They grow up, very carefully
On 9/11, they were too young to comprehend what was happening. Now entering their teens, they speak with the solemnity of adults. They cope. And they pray.
By JOHN BARRY
Published September 10, 2006
Aisha Merchant is 13, small and fine-boned with olive skin and brown eyes. She speaks softly and seriously, and prays all the time, for everyone touched by terrorism.
She prays for her grandmother. Last summer, explosions ripped through passenger trains near her grandma's house in Bombay. She always tells people that, no, she is not Arabic, she is Indian; that, yes, she is Muslim, but, no, she is not part of a jihad. The difference between the Muslim jihadists and herself, she explains, is that "they are crazy and I'm not."
She is seated with two other children in a small room at Osceola Middle School in Seminole. No one is smiling much. All three look solemn and sound like little adults when they talk about 9/11.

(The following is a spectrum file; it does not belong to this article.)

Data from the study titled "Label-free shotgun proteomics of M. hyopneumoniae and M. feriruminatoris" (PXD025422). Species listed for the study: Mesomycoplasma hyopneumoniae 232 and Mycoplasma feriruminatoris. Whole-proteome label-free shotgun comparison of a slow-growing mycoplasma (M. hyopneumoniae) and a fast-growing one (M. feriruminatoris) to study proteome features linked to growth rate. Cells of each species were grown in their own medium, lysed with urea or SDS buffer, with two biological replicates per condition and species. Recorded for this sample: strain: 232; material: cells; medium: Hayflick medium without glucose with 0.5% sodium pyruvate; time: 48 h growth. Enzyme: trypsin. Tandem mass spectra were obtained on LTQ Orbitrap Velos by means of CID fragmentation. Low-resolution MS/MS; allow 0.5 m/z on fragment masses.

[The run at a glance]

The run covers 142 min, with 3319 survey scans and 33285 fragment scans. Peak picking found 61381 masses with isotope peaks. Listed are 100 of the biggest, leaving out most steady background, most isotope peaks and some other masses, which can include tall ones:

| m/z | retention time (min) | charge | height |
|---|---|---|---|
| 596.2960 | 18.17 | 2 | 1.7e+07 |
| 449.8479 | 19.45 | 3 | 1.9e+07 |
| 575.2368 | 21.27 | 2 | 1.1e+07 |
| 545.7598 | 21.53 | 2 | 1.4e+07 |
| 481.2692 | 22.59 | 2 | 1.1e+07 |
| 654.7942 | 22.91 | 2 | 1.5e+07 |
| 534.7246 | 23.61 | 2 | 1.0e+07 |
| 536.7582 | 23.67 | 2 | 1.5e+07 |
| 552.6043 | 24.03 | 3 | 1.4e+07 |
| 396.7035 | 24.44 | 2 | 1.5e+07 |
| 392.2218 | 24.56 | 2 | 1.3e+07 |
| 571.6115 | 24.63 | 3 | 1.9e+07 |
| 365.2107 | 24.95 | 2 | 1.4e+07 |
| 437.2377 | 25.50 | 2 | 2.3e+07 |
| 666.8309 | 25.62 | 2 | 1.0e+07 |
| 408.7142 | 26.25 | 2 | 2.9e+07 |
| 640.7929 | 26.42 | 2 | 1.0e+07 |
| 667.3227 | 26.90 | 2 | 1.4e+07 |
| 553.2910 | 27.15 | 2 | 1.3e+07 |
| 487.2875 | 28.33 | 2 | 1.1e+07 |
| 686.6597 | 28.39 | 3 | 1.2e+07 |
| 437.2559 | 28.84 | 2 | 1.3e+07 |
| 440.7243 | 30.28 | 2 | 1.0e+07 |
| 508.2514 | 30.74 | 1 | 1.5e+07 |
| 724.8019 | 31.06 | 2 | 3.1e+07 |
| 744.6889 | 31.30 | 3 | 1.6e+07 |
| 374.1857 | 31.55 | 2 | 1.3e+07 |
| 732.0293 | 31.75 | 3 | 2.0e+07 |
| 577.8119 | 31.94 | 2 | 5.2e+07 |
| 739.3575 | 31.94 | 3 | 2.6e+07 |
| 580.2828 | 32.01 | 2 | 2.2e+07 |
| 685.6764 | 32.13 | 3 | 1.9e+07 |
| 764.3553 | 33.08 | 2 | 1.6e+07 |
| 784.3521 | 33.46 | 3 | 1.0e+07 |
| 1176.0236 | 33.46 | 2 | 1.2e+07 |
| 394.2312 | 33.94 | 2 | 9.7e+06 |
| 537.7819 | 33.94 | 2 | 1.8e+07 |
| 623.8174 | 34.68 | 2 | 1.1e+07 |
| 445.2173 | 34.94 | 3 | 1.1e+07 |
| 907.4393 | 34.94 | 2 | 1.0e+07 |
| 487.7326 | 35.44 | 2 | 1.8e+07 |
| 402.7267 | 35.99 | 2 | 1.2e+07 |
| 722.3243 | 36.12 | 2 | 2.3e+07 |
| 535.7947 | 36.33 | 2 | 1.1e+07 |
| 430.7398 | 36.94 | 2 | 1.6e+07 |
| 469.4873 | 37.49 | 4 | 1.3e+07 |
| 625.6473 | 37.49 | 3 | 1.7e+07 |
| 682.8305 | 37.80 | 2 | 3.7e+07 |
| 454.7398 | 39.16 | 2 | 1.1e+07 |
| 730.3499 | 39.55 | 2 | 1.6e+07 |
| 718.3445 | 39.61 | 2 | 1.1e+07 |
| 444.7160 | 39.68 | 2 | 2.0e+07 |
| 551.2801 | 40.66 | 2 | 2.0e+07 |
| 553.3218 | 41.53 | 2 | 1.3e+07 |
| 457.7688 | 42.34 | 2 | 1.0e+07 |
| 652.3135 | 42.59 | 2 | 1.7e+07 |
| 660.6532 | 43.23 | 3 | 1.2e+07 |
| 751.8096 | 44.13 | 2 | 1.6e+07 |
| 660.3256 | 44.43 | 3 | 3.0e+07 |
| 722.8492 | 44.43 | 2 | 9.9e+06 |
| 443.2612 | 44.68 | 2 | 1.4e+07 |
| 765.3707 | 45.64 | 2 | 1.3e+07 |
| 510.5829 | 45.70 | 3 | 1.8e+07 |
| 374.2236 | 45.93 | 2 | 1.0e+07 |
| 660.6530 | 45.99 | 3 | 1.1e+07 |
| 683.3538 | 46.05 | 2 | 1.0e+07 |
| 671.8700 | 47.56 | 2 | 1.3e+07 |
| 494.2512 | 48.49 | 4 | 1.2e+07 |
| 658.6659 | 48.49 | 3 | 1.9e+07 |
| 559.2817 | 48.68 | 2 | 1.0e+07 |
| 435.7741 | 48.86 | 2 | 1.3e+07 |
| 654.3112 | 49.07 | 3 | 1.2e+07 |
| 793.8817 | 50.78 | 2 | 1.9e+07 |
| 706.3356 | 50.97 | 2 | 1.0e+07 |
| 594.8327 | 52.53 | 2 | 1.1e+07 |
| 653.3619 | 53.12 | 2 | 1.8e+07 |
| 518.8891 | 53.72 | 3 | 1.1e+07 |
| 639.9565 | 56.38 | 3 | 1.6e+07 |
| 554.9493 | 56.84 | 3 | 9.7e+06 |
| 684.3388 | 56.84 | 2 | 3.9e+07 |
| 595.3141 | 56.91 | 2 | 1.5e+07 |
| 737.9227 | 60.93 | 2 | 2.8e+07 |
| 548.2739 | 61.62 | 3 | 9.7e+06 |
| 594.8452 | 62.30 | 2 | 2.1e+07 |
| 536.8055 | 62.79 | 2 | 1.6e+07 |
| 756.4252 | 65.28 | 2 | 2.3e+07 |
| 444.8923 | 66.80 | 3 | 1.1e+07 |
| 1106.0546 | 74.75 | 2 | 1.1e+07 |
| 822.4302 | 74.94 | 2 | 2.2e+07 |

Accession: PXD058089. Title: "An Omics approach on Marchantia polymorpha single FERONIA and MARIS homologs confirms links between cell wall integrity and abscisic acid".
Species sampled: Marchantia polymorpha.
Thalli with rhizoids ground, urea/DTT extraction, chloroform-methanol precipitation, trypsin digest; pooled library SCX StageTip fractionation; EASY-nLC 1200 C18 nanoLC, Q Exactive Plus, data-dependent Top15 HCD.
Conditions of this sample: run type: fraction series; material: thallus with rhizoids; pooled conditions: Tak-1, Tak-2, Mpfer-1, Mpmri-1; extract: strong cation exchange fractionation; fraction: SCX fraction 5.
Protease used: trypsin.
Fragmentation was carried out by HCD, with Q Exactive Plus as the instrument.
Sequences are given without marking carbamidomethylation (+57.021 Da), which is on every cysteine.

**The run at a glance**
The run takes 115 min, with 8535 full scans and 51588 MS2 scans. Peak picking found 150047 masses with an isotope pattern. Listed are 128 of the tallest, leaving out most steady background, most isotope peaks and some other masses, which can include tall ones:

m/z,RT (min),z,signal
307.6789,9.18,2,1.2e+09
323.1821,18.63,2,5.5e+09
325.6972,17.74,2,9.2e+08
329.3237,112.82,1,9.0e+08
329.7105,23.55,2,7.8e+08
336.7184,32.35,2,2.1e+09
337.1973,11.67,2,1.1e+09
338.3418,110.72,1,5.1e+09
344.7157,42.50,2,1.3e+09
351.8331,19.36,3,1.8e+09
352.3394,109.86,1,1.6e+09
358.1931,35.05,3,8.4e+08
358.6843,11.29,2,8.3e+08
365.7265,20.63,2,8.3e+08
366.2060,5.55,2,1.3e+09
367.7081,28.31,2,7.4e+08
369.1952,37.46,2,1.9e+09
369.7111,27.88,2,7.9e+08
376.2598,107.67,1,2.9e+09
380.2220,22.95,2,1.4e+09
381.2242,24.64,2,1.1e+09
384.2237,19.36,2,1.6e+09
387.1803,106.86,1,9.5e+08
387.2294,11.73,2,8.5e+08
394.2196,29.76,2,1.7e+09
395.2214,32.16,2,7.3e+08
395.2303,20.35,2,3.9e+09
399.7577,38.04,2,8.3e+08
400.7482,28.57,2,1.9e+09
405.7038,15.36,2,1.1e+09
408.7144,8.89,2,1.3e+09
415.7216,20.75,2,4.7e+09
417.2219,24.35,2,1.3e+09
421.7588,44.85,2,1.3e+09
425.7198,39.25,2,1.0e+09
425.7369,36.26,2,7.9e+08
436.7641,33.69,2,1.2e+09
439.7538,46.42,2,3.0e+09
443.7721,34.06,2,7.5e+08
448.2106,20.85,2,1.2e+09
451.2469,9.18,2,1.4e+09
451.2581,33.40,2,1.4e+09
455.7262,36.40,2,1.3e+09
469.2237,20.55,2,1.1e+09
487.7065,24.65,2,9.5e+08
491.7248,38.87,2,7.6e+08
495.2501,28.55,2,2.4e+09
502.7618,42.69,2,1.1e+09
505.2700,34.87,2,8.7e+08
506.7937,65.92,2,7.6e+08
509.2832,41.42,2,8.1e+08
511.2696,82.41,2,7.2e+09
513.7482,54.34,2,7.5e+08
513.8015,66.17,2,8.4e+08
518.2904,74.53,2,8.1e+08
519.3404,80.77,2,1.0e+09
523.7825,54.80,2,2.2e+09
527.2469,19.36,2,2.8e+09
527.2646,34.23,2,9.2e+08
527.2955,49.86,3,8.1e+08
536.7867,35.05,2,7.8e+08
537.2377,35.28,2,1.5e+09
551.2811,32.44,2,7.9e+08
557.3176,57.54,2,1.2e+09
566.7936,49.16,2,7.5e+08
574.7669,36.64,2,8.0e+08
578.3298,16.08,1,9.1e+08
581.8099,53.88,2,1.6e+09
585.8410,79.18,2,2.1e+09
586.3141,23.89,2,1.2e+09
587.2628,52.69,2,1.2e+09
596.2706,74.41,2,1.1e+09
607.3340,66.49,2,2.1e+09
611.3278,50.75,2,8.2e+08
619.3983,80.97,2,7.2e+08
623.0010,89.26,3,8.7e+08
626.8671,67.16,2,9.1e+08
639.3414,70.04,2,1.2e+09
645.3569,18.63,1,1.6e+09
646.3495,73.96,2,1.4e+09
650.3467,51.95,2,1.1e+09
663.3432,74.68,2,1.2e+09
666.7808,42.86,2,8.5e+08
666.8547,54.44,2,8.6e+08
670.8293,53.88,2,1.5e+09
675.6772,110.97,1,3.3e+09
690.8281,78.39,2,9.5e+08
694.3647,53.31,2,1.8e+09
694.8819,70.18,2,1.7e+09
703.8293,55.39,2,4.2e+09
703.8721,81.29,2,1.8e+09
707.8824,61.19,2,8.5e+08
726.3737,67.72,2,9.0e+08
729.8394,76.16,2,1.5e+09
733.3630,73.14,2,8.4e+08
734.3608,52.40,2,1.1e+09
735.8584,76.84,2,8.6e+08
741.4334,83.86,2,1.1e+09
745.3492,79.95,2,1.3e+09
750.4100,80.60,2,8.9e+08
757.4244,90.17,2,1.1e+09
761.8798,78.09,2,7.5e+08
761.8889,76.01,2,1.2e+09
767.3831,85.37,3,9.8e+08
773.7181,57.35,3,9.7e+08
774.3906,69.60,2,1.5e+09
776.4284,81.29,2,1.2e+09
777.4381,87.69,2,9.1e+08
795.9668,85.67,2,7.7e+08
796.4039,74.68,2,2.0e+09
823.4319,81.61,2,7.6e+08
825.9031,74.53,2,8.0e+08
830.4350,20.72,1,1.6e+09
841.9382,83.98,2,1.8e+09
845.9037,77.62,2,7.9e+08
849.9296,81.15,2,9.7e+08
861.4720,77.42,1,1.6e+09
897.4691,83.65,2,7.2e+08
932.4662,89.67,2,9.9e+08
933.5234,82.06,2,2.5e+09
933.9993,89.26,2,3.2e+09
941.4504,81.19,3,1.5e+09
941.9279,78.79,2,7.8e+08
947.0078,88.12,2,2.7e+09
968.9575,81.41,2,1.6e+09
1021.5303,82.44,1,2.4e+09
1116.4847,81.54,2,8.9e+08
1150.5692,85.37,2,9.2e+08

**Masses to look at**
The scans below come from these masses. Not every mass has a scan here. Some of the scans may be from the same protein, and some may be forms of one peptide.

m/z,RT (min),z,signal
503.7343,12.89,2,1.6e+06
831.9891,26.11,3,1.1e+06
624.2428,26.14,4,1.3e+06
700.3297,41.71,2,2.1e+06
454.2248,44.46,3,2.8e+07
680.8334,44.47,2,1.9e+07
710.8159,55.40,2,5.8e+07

You might not expect them to be affected that much. They were little children on 9/11 and have only blurry memories of it. They all have busy lives today. Middle school alone gives them plenty to worry about.
Today, kids everywhere are bombarded by images of fear. They see the carnage on TV. They hear their loved ones talk. They have cousins in New York or aunts and uncles under fire in Iraq or Afghanistan, or in Aisha's case, a grandma in harm's way in India.
Everyone says to be careful: Be careful when you travel; be careful on the Internet; be careful talking to strangers. It's like something in the air. It doesn't bludgeon, it permeates. It chips away at their innate youthful optimism.
Aisha and her two classmates - Austin Kier, 13, and Monica Brimm, 12 - try to explain how it feels to grow up in a 9/11 world. Austin sits beside Aisha as she talks about how much she prays. He says he prays, too.
"It's just kind of scary," Austin says.
Aisha remembers little about the actual day, Sept. 11, 2001. "I just remember watching TV in the third grade," she says. "Parents talked about it. They said, 'Just be careful. You never know what is going to happen.' I didn't really understand."